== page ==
private persons in wartime might well be aimed at the lower-income
groups in order to reduce consumption and release facilities for war
production, while in a depression (where low consumption is the chief
problem) such sales of bonds to finance public spending would have to
be aimed at the savings of the upper-income groups.
These ideas on the role of government spending in combating
depression have been formally organized into the "theory of the
compensatory economy." This theory advocates that government spending
and fiscal policies be organized so that they work exactly contrary to
the business cycle, with lower taxes and larger spending in
deflationary period and higher taxes with reduced spending in a boom
period, the fiscal deficits of the down cycle being counterbalanced in
the national budget by the surpluses of the up cycle.
This compensatory economy has not been applied with much success
in any European country except Sweden. In a democratic country, it
would take the control of taxing and spending away from the elected
representatives of the people and place this precious "power of the
purse" at the control of the automatic processes of the business cycle
as interpreted by bureaucratic (and representative) experts. Moreover,
all these programs of deficit spending are in jeopardy in a country
with a private banking system. In such a system, the creation of money
(or credit) is usually reserved for the private banking institutions
and is deprecated as a government action. The argument that the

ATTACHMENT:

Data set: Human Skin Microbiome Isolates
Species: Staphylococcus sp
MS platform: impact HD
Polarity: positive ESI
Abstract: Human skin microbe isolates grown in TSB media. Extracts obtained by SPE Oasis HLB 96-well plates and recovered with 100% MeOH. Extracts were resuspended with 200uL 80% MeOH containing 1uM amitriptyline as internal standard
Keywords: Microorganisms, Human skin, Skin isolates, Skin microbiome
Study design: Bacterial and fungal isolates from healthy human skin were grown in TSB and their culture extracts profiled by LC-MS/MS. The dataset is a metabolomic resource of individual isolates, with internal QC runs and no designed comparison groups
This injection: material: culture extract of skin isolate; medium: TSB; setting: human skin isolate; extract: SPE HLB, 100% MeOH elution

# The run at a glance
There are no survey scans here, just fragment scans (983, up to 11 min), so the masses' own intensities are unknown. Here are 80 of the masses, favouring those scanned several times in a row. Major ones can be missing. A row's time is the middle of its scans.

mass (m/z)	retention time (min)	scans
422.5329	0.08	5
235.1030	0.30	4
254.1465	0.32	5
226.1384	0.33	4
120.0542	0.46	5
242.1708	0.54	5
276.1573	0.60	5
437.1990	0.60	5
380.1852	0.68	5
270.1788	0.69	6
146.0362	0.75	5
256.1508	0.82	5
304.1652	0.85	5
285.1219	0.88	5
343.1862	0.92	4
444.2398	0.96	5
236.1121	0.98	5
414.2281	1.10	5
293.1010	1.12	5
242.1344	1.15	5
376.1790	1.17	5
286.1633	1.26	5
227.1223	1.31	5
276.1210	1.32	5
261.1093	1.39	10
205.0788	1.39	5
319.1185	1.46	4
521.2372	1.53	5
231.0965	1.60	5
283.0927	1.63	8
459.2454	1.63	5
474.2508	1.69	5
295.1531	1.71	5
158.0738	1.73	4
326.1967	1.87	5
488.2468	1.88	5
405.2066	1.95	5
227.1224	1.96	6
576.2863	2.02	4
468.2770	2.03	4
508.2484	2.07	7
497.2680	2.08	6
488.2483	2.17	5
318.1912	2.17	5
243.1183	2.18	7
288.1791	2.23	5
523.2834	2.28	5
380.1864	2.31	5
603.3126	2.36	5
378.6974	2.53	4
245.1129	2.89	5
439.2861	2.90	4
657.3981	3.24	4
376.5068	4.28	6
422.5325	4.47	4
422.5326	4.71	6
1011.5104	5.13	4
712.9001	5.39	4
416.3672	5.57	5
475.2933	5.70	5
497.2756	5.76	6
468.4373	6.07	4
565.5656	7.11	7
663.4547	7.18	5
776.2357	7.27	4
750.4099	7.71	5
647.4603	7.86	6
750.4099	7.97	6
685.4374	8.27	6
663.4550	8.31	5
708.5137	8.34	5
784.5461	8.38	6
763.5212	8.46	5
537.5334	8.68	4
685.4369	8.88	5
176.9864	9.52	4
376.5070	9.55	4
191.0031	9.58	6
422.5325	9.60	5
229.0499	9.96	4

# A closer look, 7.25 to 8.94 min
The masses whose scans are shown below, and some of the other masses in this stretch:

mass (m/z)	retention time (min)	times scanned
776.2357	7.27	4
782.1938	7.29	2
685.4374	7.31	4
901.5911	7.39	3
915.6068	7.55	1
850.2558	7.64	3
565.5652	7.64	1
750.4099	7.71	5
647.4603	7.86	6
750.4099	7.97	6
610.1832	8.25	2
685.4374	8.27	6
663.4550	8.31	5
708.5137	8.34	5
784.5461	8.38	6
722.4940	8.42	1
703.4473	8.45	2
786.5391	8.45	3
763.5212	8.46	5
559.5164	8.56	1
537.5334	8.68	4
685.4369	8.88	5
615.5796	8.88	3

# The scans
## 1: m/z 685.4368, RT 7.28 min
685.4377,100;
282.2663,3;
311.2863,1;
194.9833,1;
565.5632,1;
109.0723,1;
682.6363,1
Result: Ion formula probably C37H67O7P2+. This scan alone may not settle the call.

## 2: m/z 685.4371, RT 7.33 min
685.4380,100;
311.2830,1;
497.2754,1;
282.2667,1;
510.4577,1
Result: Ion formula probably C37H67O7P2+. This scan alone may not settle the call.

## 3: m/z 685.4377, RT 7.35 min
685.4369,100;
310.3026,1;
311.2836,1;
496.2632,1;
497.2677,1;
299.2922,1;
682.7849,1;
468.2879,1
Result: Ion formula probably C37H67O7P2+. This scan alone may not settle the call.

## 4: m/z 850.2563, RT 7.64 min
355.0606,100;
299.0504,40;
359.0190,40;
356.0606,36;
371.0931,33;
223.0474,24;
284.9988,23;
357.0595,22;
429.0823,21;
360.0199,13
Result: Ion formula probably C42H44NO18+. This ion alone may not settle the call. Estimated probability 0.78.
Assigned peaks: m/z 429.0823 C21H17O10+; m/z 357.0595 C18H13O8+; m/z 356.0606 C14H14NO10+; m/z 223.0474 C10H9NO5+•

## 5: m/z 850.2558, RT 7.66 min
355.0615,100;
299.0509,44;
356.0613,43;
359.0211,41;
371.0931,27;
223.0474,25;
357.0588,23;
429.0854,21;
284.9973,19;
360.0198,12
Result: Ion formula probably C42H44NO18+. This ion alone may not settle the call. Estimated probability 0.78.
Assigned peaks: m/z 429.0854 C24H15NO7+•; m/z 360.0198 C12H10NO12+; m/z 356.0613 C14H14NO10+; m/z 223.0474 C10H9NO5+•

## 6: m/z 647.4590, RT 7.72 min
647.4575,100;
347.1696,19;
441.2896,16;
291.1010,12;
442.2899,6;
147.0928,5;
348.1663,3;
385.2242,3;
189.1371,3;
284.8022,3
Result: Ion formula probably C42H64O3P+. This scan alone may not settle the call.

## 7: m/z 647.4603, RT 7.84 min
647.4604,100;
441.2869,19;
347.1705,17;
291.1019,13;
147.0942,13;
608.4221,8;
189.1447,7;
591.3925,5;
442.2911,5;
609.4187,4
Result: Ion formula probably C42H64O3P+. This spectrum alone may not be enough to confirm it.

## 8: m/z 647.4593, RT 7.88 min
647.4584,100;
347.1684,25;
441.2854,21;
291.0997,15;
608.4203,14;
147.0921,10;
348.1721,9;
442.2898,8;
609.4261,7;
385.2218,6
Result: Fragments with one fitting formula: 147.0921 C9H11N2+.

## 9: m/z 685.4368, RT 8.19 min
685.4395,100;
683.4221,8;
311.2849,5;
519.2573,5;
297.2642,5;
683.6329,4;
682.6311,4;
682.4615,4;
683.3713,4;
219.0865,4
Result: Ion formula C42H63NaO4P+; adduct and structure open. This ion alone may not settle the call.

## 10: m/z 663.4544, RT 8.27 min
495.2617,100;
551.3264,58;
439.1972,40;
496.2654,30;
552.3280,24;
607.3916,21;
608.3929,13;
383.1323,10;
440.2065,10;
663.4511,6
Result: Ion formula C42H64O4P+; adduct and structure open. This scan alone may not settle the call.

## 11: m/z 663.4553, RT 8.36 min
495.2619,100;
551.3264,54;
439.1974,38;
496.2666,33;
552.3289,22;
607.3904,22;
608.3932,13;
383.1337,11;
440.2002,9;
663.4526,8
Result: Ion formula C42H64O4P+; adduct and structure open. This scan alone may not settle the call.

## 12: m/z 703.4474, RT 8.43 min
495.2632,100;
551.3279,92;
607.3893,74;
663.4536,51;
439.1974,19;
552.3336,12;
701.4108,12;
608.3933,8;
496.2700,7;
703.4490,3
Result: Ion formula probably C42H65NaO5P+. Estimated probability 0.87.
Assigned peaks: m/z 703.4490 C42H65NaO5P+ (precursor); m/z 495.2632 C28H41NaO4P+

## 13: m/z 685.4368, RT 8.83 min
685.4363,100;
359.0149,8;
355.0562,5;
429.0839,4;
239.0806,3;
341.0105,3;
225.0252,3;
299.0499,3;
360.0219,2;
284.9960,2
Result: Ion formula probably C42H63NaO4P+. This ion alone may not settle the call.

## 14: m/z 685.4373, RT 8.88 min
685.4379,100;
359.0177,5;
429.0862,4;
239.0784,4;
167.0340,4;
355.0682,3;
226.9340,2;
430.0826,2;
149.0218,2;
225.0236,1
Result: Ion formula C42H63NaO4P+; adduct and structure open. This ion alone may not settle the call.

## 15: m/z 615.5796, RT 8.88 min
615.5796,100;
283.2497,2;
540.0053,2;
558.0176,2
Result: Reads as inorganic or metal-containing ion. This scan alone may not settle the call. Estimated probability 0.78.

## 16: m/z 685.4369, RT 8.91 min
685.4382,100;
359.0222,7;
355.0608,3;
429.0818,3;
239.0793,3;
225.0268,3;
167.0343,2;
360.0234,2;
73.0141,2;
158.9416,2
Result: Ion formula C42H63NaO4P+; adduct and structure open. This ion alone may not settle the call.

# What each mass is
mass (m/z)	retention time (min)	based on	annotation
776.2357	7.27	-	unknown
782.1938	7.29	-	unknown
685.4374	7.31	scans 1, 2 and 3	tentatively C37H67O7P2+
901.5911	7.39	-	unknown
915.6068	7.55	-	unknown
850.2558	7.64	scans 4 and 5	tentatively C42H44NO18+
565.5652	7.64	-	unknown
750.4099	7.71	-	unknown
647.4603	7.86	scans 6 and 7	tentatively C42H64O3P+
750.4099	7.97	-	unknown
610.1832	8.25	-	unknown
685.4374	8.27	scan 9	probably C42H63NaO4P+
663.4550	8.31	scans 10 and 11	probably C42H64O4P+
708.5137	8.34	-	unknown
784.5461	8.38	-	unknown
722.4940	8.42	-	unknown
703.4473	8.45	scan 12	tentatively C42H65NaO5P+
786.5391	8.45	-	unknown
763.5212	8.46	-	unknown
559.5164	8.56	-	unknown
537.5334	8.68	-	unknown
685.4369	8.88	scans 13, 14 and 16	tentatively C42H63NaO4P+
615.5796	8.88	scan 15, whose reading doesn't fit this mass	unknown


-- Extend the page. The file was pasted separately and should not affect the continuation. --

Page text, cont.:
creation of finds by the government is bad while creation of funds by
the banks is salutary is very persuasive in a system based on
traditional laissez faire and in which the usual avenues of
communications (such as newspapers and radio) are under private, or
even banker, control.
Public spending as a method of counteracting depression can vary
very greatly in character, depending on the purposes of the spending.
Spending for destruction of goods or for restriction of output, as
under the New Deal agricultural program, cannot be justified easily
in a democratic country with freedom of communications because it
obviously results in a decline in national income and living
Spending for non-productive monuments is somewhat easier to
justify but is hardly a long-run solution.
Spending for investment in productive equipment (like the
Tennessee Valley Authority Dam) is obviously the best solution since
it leads to an increase in national wealth and standards of living and
is a long-run solution but it marks a permanent departure from a
system of private capitalism and can be easily attacked in a country
with a capitalistic ideology and a private banking system.
Spending on armaments and national defence is the last method of
fighting depression and is the one most readily and most widely
adopted in the twentieth century.
A program of public expenditure on armaments is a method for
filling the deflationary gap and overcoming depression because it adds
purchasing power to the market without drawing it out again later
(since the armaments, once produced, are not put up for sale). From an
economic point of view, this method of combating depression is not
much different from the method listed earlier under destruction of
goods, for, in this case also, economic resources are diverted from
constructive activities or idleness to production for destruction. The
appeal of this method for coping with the problem of depression does
not rest on economic grounds at all, for, on such grounds, there is